Both South Korea and Japan have a few companies that are on the leading edge of their respective fields. Samsung is in a huge number of different areas and is the world leader in many of them. Japan has Nikon, Sony, Toyota and a few other big companies that are on the cutting edge in research, design and innovation. So, I don’t accept the argument that the Chinese couldn’t be creative.

Another point I was trying to make, is that over time as a country becomes the center of manufacturing and incremental innovation on a product, it’s likely that they are going to be able to create the next radical innovation in that field. There are two things that support this. First, in a book by Andrew Liveris, the British CEO of Dow Chemical, there is anecdotal evidence to support bringing manufacturing back to the US along with the R&D that goes with it. The other argument is based on the research of Cesar Hidalgo of MIT that shows through network theory, that to become a leader in technology you have to build your way through a series of other technologies. It helps explain why it’s so hard for countries to pick up creating semiconductors. However, as a country develops the technological capability to work within a type of technology they are likely to create innovation and changes in that technology.

China has effectively been given the ability to manufacture just about everything through outsourcing. They have the technological capabilities to build and design new technologies. China also has the resources devoted to it. They created a five year plan where they are going to invest $1.5 trillion in 7 science sectors. Because of these factors I believe that China is a real threat to US and European leadership in research and technology. For any one to dismiss China because of cultural reasons or technological capabilities is making a mistake and is likely to be surprised in 20 -30 years when China becomes a leader in at least one field, likely more than one.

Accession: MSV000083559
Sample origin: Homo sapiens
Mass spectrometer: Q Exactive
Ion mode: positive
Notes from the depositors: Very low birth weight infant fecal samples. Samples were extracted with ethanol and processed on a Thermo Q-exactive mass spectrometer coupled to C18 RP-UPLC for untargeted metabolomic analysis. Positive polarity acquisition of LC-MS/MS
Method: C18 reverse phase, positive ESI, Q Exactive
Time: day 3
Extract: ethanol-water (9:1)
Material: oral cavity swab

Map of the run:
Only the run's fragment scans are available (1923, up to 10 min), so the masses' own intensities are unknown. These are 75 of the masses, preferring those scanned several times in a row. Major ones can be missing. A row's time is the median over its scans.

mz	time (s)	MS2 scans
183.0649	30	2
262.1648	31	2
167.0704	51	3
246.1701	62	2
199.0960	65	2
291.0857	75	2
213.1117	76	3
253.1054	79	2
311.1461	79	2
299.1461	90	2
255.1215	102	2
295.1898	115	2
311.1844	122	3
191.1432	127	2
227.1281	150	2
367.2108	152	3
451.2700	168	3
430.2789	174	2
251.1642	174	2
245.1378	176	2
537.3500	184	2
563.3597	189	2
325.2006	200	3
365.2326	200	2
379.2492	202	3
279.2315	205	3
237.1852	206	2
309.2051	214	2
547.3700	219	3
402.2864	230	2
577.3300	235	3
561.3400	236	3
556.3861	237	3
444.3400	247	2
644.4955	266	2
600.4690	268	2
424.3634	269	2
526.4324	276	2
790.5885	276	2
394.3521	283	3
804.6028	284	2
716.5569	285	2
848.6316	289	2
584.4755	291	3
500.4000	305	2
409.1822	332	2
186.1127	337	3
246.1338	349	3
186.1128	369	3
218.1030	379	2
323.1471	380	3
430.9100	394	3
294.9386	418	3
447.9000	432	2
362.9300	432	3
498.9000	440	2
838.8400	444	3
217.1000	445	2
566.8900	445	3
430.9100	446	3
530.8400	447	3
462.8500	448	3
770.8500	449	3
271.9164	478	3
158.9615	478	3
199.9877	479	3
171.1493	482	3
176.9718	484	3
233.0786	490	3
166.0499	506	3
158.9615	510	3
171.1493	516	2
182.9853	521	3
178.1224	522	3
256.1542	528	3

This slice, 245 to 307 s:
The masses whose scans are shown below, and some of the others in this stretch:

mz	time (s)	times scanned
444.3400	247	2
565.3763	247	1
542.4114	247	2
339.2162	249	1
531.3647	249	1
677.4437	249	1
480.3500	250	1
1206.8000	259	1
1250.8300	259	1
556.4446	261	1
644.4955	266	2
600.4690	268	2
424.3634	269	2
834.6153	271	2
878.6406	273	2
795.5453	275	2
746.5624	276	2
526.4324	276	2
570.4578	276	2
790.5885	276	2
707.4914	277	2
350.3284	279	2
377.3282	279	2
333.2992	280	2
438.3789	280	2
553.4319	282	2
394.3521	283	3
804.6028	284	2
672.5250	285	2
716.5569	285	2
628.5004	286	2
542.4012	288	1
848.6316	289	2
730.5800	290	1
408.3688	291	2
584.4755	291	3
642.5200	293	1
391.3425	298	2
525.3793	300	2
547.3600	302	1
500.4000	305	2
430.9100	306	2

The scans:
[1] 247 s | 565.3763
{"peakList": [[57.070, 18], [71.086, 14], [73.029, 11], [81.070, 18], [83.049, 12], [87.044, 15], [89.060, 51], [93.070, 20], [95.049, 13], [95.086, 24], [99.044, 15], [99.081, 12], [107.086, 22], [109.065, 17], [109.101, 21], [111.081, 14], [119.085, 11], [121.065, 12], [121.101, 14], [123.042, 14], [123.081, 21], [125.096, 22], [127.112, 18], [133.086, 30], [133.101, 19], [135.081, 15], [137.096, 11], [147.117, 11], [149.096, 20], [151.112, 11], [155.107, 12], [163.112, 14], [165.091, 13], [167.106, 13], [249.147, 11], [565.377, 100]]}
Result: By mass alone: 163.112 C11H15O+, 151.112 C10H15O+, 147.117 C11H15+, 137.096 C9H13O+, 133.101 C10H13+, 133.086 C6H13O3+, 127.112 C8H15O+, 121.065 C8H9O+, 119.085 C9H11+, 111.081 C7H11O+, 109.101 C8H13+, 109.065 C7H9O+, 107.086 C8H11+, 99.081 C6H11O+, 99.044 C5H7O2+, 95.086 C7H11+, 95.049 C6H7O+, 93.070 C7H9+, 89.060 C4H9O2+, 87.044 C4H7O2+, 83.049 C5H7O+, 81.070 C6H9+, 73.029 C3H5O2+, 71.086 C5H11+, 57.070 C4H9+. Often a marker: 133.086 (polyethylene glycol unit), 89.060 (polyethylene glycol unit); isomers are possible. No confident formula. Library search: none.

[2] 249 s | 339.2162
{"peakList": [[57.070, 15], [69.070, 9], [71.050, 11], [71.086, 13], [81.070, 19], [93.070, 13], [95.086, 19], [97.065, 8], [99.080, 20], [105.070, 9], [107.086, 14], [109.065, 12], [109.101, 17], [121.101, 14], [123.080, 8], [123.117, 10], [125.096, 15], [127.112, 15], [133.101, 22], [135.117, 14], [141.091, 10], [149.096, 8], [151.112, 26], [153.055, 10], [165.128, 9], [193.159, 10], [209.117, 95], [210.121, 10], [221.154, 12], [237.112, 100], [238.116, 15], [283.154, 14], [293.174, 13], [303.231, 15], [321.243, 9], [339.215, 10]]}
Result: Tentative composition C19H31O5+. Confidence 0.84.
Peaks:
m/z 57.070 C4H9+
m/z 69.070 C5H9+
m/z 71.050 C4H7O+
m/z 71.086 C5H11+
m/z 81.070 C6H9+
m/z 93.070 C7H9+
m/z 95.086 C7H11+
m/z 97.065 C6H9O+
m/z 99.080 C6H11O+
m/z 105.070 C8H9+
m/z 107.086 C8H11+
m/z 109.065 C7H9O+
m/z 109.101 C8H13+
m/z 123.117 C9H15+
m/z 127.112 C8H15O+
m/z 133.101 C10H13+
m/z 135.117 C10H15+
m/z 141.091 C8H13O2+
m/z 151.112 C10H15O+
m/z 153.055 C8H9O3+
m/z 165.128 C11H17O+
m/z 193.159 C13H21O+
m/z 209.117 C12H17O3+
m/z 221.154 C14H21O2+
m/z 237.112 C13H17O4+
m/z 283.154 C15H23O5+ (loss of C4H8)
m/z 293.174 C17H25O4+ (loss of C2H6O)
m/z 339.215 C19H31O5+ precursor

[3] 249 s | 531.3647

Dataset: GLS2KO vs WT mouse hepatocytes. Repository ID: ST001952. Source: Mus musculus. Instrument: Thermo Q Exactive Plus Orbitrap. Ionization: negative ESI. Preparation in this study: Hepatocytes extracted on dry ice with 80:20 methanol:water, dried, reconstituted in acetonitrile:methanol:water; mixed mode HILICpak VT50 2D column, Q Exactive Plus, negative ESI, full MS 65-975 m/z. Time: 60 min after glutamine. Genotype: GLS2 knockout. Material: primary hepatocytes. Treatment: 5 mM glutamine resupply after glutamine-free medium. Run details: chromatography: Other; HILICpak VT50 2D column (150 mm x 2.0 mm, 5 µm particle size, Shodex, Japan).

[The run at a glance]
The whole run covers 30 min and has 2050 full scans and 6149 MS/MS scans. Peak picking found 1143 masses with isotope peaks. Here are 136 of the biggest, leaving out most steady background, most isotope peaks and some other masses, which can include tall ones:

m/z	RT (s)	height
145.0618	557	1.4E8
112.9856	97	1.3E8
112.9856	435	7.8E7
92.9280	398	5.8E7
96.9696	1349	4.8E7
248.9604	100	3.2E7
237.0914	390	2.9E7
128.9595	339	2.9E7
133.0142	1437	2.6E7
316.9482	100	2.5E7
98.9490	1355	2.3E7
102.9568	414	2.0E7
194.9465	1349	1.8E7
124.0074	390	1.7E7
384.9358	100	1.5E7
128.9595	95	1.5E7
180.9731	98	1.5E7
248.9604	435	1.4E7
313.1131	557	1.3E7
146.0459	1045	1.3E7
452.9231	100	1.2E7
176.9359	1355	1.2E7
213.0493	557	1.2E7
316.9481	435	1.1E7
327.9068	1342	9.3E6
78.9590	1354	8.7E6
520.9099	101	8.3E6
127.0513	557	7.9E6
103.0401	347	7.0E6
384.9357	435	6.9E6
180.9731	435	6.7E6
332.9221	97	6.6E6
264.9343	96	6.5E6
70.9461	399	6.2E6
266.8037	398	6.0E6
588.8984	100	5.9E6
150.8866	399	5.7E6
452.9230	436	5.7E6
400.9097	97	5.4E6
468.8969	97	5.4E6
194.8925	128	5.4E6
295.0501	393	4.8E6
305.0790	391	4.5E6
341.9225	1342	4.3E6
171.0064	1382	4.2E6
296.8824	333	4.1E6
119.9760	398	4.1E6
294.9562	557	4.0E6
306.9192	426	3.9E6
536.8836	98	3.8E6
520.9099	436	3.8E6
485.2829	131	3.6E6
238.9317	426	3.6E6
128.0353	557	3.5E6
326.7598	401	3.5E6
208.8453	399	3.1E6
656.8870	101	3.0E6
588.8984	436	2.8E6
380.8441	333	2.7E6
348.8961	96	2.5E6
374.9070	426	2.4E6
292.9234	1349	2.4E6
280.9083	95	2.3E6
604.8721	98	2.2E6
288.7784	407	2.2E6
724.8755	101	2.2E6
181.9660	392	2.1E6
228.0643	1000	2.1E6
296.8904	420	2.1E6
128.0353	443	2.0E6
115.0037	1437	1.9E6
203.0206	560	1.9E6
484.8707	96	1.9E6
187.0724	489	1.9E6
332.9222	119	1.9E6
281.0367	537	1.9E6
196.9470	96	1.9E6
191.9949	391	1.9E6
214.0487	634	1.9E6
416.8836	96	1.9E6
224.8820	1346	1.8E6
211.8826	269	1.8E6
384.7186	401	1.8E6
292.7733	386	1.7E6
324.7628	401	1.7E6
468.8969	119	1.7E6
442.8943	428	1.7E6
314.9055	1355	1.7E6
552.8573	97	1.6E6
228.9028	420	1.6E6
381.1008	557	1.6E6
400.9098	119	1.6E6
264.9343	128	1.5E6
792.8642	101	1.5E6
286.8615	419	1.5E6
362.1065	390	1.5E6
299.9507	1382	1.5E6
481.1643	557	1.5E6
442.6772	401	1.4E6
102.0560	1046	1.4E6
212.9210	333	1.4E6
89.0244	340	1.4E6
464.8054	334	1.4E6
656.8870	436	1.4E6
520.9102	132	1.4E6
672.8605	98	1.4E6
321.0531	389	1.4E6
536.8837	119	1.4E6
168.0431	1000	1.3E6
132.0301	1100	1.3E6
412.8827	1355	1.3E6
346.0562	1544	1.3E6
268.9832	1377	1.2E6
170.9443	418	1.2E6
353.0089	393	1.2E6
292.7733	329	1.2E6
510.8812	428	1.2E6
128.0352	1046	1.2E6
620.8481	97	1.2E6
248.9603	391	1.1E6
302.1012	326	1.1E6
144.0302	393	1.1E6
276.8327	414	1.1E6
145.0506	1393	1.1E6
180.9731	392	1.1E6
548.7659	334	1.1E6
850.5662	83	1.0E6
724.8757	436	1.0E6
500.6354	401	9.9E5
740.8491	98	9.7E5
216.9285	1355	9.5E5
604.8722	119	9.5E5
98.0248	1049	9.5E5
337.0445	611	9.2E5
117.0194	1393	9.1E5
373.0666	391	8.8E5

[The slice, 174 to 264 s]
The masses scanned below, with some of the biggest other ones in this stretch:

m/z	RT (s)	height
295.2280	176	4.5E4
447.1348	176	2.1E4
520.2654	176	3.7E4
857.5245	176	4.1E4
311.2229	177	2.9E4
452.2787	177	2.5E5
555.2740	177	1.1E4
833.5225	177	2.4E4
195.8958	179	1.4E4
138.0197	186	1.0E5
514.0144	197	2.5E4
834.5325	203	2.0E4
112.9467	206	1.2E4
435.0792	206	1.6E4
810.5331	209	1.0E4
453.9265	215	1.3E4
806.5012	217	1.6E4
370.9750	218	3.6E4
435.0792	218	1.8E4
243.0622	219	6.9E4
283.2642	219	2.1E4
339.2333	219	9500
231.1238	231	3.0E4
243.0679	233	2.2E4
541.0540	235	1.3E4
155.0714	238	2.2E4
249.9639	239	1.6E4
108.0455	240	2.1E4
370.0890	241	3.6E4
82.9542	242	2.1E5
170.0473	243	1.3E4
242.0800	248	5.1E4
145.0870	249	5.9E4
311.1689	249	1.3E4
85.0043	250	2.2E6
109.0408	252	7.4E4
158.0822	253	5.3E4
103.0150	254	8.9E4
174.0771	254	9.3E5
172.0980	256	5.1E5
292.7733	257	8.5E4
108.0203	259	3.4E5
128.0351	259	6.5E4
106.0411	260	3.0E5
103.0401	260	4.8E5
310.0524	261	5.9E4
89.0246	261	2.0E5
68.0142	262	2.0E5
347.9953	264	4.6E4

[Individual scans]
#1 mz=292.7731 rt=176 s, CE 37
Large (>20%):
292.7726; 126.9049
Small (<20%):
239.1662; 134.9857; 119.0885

Ubiquitous free high speed wireless: Society

This is the last post I discussed the impact on the computing industry of ubiquitous high speed free wireless internet. In this post I’ll discuss some of the societal changes. In some ways the societal changes may be smaller, at first, than we’d anticipate.

First, we’ve seen how much people have jumped on playing with their phones in public spaces. I fully expect this trend to continue and in fact to increase. Simple to play games like Angry Birds will become more advanced and will likely look better. People will do more work on their phones and will likely begin using video calls in public. Which will be annoying, but it’s going to happen.

There may be a wave of apps that will try to increase the amount of social interaction of players. This doesn’t mean that we’ll have an increase of in person social interaction, but will likely be an increase of virtual social interaction. Which for some people is significantly better than what would happen otherwise.

I think that the ubiquitous internet will have a mixed impact on the ability to do work. As it is a lot of people already spend a great deal of time working from home off the clock. This will likely increase, but I think there will be a trade off. As people will, hopefully, be able to work while commuting more easily on trains and buses. People will begin to work in more places like cafes compared to the amount that currently do.

There will be other changes as new devices and applications are created to take advantage of the high speed internet. Many of these changes will happen as these devices are developed.

I would like to be completely optimistic that the greater the amount of internet will lead to a larger amount of user created content. That the increase of wireless internet will increase personal engagement in political and social activities, but I don’t think it will. I think that there will be a small increase because there will be a larger number of people that weren’t able to do it before are able to do it.